Cambyses and Aaron Swartz
By R Tamara de Silva
January 15, 2013
The Optimist thinks this is the best of all worlds.
The pessimist fears it is true
J. Robert Oppenheimer
The prosecutor of the late Aaron Swartz and Sisamnes have something to tell us about the purpose of those who have the awesome task of administering justice. The power of the prosecutor in modern times is absolute and as such unlike in the case of King Cambyses and judge Sisamnes, unchecked when it is abused. All the more reason to ask at these times, what is the purpose of prosecution? Is prosecution in all instances moral?
And is prosecution the same as justice? In answer to the latter, in the case of Aaron Swartz, the answer is resoundingly in the negative.
The prosecution of Aaron Swartz may have followed the letter of the law and fit an omnibus catchall federal charge like wire-fraud, but it makes mincemeat out of Justice. Aaron Swartz’s prosecution also highlights some of the many problems with our criminal justice system.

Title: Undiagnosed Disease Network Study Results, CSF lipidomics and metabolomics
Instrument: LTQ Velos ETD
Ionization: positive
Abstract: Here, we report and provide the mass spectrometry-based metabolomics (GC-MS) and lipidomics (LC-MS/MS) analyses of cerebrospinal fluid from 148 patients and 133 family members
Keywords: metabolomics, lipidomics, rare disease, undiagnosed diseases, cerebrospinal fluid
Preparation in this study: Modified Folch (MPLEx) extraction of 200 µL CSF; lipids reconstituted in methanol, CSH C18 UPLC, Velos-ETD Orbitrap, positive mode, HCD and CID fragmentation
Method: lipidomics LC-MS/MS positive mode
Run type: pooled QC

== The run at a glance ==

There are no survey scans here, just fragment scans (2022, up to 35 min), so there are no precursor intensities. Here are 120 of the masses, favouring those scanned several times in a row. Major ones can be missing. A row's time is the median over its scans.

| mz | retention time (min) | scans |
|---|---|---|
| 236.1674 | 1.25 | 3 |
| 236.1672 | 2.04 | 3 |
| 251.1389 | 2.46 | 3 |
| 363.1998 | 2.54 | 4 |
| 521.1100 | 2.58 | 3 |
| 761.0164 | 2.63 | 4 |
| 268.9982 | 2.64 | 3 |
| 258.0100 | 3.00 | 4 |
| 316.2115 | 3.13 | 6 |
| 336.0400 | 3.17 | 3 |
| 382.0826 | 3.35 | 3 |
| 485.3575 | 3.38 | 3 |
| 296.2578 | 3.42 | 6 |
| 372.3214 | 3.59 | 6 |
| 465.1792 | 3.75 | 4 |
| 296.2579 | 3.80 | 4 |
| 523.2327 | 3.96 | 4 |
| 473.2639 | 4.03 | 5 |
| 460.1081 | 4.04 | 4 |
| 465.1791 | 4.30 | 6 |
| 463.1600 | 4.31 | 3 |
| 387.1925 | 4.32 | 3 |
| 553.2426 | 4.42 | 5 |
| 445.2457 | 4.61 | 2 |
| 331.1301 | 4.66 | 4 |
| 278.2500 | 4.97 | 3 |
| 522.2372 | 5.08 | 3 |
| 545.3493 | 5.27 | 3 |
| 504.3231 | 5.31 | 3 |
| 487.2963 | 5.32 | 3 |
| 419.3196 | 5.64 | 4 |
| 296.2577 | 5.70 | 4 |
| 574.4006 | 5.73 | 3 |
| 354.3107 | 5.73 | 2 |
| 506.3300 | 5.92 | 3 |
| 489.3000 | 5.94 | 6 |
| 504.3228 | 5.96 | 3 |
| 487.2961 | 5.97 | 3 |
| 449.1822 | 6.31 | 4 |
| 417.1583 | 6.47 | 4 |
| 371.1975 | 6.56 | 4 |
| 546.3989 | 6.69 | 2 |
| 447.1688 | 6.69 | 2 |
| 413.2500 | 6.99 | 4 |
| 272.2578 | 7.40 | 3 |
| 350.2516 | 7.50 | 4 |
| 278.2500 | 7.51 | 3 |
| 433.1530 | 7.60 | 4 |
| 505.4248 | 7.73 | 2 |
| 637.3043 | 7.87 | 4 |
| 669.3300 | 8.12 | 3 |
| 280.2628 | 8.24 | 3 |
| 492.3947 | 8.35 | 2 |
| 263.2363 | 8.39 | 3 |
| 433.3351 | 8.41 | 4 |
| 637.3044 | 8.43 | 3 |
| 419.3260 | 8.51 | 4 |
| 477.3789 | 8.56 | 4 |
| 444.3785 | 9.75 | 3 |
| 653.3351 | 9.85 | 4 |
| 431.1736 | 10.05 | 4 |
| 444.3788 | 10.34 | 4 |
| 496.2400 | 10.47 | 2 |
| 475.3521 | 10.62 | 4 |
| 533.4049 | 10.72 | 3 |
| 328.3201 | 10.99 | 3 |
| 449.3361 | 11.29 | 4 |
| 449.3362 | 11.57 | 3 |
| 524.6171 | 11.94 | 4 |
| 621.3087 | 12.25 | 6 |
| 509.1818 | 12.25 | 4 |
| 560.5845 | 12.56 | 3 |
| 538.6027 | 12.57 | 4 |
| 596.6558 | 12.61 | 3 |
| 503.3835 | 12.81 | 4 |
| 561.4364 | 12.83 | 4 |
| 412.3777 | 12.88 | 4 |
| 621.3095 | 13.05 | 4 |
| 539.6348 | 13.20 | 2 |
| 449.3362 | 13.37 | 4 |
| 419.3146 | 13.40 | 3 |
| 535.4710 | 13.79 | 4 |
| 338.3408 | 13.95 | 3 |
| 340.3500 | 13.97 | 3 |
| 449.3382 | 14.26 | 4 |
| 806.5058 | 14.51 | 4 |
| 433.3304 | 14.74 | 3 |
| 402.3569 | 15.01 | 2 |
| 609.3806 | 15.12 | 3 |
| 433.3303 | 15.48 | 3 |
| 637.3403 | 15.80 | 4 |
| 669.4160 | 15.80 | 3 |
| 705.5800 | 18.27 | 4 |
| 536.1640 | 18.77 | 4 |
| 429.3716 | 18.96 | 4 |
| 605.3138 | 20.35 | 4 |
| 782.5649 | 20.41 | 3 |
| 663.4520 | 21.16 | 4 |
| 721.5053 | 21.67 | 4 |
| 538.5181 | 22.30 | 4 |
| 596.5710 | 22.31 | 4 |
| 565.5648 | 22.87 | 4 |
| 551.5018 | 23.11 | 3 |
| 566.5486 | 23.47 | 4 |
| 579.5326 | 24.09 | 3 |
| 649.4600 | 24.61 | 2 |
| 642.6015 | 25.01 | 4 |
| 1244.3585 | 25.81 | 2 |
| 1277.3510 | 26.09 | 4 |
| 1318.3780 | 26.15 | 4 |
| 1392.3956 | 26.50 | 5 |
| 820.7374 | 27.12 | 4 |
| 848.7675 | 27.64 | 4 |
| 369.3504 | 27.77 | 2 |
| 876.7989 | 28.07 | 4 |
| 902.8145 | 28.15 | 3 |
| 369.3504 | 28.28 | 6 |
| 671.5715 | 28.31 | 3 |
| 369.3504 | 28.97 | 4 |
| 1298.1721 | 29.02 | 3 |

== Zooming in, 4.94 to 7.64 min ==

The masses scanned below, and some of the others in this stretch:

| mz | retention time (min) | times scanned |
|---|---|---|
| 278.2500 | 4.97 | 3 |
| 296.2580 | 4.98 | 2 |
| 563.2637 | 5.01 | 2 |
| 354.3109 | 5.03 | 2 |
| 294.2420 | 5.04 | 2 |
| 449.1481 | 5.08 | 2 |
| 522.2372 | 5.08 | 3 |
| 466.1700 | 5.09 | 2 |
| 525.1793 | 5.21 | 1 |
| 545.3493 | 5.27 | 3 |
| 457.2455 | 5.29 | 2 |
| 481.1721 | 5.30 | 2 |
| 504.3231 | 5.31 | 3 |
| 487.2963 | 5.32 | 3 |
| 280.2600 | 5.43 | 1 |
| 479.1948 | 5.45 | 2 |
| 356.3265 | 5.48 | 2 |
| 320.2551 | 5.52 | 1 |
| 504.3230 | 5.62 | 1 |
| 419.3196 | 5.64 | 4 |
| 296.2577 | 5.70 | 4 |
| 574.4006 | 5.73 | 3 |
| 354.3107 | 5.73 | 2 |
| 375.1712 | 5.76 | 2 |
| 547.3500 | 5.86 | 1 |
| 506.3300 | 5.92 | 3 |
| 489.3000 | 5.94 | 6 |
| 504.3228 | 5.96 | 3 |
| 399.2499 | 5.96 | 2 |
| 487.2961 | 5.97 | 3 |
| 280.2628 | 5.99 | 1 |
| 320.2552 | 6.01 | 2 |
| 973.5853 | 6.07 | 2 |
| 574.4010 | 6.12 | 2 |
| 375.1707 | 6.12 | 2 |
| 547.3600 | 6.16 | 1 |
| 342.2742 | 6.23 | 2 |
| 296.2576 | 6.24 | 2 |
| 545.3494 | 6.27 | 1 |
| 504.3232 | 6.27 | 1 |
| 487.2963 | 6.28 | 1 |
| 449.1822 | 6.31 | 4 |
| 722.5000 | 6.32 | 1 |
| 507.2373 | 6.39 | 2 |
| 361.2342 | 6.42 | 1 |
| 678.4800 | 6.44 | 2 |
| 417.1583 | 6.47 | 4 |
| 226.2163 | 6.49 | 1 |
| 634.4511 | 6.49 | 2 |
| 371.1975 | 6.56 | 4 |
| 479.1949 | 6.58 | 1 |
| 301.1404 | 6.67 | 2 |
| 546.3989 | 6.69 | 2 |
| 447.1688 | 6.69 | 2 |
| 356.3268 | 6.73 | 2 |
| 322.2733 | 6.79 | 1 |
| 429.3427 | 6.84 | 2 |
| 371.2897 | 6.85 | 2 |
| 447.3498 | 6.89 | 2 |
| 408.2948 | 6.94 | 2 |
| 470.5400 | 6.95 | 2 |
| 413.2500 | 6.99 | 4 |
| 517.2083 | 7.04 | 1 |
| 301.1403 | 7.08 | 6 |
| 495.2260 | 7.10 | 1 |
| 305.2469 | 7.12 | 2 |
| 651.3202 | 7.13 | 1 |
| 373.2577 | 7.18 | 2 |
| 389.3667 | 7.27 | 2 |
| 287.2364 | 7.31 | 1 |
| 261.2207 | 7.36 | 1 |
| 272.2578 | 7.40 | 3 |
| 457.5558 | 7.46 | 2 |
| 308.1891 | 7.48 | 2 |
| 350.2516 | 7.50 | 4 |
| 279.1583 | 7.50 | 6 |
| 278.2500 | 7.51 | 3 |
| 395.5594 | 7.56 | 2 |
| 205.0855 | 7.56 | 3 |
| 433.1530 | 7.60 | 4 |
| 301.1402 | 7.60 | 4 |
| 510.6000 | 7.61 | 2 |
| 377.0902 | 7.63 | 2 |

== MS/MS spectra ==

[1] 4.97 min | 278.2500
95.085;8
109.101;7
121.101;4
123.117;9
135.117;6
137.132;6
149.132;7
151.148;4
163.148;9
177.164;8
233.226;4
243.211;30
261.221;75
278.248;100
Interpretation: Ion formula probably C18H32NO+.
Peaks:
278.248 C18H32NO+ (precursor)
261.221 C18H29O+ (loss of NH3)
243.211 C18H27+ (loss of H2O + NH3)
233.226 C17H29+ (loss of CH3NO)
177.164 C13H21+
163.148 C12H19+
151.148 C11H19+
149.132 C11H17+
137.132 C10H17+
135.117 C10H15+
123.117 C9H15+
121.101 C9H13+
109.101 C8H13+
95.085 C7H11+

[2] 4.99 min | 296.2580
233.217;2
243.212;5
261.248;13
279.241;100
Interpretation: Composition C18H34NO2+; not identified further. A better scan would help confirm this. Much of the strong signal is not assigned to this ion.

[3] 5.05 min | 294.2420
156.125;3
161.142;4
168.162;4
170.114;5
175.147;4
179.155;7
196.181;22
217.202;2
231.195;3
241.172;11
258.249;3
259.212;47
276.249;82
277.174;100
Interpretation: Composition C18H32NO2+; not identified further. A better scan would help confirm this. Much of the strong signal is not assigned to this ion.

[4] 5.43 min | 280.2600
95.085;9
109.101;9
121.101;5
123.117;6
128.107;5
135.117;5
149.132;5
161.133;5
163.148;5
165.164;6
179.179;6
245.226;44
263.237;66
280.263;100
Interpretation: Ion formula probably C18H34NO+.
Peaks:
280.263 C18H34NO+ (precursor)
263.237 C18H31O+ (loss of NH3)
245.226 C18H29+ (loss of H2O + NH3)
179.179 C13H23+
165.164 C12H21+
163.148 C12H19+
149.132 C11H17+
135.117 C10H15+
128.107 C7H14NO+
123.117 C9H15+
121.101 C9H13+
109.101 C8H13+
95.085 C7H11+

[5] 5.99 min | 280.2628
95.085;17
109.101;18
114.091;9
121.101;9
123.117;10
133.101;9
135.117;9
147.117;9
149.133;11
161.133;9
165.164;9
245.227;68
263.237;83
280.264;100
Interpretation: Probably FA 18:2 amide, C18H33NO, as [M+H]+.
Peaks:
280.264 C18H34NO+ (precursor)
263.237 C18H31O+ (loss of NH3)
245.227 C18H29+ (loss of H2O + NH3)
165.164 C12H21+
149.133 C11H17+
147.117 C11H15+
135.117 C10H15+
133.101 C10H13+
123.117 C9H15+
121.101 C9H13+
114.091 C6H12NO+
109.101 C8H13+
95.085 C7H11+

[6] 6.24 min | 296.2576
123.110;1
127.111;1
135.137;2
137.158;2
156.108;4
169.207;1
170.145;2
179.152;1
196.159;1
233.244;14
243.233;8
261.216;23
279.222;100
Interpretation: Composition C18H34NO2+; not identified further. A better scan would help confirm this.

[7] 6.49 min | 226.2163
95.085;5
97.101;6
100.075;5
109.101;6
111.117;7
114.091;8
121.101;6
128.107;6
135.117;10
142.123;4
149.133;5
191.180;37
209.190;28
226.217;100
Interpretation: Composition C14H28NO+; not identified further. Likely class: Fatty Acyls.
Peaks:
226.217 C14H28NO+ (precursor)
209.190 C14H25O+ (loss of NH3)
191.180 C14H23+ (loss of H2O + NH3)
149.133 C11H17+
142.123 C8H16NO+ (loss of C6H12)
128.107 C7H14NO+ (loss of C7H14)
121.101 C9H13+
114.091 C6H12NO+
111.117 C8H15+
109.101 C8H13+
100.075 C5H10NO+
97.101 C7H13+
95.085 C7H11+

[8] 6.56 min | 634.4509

One of the more memorable stories in the fifth book of Herodotus’ Histories takes place in the sixth century BC and it tells the fate of judge Sisamnes. The Persian King Cambyses discovered that Sisamnes had diverted justice and rendered a verdict in a case based upon his acceptance of a bribe. King Cambyses understood the majesty and power of justice and his retribution for Sisamnes’ abuse of it is unforgettable in its brutality. King Cambyses had Sisamnes stripped of his flesh, while alive and used the strips of flesh to upholster the court’s judge’s chair. But Cambyses’
retribution for the abuse of justice did not end there for he made Sisamnes’
son Otanes sit on the grisly judge’s chair as he was made the replacement justice with the lesson that he must always remember his father’s fate when administering justice.